I move amendment No. 1:
In page 4, line 36, to delete “Act of 2005.” and substitute the following:
"Act of 2005, or
(d) be likely not be met with reciprocal assistance regarding information for investigative purposes for an inquest or investigation into a troubles related crime committed in this State.".
I think the Minister for Justice and Equality knows where I am coming from on this particular amendment. It is because of my engagement with victims' and survivors' groups. I will talk briefly about the Dublin and Monaghan bombings and their survivors who the Minister has met, having twice attended the commemoration on Talbot Street. He knows the issues they have faced over many years going back to 1974. Listening to the survivors and families, their pain remains obvious even after all this time. On Friday night, they are putting on a production at Liberty Hall entitled "Blood Red Lines". It is a real and poignant way for them to tell of their continuing pain at the fact that they do not have information without which they do not have justice. They are still waiting. If anyone had any doubt about the continuing effect on victims and survivors of the Dublin and Monaghan bombings, that is a graphic presentation of it. I ask the Minister to refer to the role of the Garda liaison officer who has been appointed. I think he is the third officer appointed at this stage. It would be useful to have some information on what exactly his terms of reference are and what the nature of his role is. I hope the Minister refers to that in reply to me.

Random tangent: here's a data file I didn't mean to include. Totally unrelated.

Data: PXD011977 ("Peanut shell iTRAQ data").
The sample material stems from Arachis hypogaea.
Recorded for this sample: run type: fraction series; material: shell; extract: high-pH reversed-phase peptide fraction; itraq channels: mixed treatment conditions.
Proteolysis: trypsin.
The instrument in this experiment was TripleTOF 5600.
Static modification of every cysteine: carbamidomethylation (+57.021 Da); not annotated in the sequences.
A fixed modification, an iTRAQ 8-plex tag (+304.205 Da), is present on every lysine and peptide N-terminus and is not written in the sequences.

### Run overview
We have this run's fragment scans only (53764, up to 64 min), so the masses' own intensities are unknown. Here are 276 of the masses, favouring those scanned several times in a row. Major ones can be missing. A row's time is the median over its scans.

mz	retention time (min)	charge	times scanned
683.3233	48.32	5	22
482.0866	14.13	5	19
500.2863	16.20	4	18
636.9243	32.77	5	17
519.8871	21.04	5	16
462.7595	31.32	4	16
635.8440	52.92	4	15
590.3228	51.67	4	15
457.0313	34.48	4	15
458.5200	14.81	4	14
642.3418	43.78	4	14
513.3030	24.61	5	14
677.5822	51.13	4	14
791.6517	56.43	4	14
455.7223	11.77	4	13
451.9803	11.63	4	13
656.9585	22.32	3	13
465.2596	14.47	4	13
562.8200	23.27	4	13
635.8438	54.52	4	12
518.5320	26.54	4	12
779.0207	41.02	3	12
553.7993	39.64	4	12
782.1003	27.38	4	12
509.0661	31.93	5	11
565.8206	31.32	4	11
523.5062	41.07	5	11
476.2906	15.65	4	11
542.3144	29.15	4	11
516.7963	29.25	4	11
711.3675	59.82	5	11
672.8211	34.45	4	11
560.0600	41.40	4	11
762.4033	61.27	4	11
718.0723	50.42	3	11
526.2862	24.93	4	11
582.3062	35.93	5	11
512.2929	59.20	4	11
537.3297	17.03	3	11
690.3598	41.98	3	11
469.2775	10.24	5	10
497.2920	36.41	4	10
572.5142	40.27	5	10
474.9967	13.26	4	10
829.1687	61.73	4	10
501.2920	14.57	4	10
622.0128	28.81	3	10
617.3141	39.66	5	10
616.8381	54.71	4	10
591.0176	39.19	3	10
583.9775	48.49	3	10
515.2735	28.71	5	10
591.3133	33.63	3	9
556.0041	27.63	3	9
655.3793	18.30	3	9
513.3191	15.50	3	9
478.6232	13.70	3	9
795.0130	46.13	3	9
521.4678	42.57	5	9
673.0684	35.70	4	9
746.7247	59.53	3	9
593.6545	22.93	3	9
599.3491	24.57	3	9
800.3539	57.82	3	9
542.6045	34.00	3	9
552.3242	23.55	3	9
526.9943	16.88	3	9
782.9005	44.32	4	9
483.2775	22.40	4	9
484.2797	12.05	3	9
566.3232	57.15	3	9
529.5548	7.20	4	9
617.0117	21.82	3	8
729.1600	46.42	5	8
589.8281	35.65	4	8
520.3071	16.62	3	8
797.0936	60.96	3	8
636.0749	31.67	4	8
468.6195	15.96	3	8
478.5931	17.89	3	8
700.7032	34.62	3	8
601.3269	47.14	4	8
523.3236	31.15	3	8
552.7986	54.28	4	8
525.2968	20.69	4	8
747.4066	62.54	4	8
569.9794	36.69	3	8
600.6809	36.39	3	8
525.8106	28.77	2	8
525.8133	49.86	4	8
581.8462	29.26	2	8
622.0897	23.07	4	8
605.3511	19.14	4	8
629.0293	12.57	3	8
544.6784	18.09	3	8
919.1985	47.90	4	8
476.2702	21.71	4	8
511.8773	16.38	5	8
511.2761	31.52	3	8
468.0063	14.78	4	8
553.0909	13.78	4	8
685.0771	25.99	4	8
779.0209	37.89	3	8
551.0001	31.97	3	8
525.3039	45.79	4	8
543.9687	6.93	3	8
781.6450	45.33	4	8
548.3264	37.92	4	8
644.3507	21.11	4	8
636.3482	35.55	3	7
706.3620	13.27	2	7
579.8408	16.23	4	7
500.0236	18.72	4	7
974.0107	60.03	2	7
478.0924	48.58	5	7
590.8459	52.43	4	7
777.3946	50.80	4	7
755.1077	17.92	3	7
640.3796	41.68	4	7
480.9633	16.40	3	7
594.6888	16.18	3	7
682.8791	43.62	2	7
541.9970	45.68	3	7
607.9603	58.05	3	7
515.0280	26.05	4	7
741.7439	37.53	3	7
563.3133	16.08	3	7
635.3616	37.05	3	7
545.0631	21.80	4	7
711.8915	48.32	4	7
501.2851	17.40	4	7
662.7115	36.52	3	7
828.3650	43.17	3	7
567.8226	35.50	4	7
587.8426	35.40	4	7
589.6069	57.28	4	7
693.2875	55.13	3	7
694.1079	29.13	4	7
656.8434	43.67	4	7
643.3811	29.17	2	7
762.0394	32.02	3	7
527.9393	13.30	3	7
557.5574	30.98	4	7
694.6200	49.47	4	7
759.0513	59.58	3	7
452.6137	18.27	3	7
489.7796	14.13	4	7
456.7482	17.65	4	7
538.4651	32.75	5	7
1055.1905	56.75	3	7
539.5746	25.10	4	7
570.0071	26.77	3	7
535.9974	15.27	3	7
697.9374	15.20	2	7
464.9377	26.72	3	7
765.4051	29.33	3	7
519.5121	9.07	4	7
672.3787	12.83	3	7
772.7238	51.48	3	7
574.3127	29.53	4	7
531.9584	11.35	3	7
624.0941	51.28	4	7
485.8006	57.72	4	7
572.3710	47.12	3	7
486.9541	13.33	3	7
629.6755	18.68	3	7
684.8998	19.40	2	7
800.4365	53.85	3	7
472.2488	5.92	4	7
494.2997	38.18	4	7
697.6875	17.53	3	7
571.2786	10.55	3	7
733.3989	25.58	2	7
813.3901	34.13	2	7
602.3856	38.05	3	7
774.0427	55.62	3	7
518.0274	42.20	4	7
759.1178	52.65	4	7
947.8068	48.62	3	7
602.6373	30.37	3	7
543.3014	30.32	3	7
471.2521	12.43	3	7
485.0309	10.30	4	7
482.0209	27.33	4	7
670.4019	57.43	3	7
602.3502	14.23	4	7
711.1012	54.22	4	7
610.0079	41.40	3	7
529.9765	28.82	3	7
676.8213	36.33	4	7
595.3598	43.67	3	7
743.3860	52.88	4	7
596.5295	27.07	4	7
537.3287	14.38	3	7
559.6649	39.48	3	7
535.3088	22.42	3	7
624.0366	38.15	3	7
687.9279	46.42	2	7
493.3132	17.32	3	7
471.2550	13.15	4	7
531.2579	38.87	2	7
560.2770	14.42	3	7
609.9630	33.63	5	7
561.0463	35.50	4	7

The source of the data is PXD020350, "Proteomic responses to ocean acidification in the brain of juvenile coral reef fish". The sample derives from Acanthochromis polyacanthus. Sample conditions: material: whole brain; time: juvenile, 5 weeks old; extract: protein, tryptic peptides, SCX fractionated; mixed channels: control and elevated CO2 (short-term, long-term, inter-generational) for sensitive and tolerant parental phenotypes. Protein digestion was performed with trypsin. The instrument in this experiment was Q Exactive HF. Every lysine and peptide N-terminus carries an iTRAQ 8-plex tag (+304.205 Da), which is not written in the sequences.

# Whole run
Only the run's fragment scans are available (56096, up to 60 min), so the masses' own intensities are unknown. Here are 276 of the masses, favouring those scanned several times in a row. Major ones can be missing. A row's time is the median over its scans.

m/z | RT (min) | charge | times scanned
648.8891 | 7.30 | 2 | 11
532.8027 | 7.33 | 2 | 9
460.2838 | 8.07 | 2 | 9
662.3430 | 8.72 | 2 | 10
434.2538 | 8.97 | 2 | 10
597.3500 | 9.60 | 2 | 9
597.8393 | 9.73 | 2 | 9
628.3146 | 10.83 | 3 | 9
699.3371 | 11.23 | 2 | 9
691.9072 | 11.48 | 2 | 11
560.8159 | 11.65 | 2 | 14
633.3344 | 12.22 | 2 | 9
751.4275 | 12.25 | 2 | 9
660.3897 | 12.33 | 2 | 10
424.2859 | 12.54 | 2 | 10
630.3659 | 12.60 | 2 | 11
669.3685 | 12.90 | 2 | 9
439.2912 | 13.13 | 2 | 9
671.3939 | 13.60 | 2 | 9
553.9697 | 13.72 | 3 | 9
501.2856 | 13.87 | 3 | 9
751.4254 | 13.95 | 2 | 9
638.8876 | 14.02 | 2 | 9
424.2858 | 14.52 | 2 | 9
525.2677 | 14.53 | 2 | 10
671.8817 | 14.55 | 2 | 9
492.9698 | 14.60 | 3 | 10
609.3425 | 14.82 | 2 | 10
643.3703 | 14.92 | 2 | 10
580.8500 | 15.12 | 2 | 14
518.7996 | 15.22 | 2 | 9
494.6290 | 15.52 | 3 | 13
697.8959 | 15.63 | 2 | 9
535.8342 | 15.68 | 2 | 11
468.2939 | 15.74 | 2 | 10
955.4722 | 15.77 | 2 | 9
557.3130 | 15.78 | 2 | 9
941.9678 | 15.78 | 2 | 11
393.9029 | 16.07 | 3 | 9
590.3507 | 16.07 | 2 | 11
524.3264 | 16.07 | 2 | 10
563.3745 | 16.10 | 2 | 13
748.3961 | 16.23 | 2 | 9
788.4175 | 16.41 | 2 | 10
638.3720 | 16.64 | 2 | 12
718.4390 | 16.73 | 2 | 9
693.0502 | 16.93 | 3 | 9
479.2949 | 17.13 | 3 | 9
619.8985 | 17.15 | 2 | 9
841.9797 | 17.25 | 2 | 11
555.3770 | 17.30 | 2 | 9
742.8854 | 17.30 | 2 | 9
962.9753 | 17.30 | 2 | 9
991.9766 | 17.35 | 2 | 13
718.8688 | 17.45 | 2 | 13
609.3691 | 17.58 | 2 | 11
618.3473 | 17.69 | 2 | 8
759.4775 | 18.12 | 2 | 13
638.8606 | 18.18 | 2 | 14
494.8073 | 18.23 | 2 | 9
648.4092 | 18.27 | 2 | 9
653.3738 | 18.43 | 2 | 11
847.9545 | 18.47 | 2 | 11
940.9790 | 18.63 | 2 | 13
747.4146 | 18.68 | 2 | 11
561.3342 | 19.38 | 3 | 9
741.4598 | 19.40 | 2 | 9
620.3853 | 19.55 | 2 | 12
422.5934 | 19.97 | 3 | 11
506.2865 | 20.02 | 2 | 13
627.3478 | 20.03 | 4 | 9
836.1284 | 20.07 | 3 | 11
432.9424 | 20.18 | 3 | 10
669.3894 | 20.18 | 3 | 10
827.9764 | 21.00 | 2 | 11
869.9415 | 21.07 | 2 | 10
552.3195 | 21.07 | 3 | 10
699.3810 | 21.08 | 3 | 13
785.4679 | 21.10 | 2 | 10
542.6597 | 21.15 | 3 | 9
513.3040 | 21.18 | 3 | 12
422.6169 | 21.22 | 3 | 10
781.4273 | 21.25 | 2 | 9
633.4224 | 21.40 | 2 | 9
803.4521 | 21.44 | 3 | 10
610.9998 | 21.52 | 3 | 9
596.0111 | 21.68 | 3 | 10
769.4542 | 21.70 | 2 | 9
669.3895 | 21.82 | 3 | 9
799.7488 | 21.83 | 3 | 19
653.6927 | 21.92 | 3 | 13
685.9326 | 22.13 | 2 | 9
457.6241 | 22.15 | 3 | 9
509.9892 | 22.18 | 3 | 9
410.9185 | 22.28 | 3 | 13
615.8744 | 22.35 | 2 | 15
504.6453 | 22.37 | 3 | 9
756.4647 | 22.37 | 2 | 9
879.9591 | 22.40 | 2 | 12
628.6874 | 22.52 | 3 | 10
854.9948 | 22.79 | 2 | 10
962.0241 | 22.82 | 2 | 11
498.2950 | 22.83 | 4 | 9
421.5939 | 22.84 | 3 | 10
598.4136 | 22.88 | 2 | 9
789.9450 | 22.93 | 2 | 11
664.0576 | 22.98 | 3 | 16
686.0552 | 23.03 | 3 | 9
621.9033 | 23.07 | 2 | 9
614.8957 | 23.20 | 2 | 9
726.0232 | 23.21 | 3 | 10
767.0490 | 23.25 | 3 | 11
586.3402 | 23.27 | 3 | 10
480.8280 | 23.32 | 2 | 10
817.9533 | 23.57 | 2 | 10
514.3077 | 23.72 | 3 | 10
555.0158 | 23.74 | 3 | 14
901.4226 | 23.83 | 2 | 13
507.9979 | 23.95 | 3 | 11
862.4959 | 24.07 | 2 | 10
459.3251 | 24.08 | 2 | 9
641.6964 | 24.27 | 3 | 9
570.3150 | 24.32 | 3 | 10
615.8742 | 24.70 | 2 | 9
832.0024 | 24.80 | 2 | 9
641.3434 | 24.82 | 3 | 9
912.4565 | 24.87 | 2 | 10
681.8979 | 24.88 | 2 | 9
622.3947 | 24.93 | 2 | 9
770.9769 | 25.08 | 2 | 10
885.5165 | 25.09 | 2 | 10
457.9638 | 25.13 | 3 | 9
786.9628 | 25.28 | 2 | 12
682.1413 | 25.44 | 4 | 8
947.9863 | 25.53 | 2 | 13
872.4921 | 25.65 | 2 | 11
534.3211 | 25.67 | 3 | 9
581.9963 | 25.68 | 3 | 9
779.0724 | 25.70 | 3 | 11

There have been 121 conflict related deaths in the State. People are still waiting for information and I have to judge the Bill in that context. That is what informs amendment No. 1. While we cannot legislate for another jurisdiction, the information cannot flow in one direction. There is a need for reciprocity and a reciprocal arrangement with Northern Ireland and the British authorities. Last week, we had another meeting with four victims who travelled from the North. There were two Protestants and two Catholics and all of them are fighting for truth and justice. I quote from a letter sent by one of them:
It is an insult to the memories of our murdered family members that we have had to travel and seek help and support from politicians from another jurisdiction. There is no real desire among the Northern politicians because every debate and every initiative about victims ends up in finger-pointing, blame, religion and politics. Cross-community is the only way forward. We should all work together in relation to victims without religious or political agendas.
That is another group of survivors. They have not been waiting quite as long as the victims of the Dublin and Monaghan bombings but they are also waiting. Their frustration, disillusion and disappointment are palpable. How can we give all the information one way unless we know there is going to be co-operation and information coming in the other direction. I ask the Minister to clarify his own amendment in that regard. Does he foresee that there will be co-operation and a two and three-way exchange of information?
I turn to collusion. We all know collusion took place. Some of the groups can give chapter and verse on where it went on. There must be a fearlessness in facing the truth of this collusion. The Minister might clarify, given the political vacuum in the North, how the legislation will bring about change. I mentioned Dr. Thomas Leahy earlier and his work on legacy issues. I referred to the five themes he came up with, including full engagement with the Stormont House Agreement, transparency and sustained communication with victims and survivors, services for victims and survivors, engagement and co-operation between Irish and British authorities and a remembrance day for all survivors and victims. The purpose of my amendment is to ensure there is finally truth, justice, information and an acknowledgement of what happened. That will include collusion but we have to be fearless in facing that.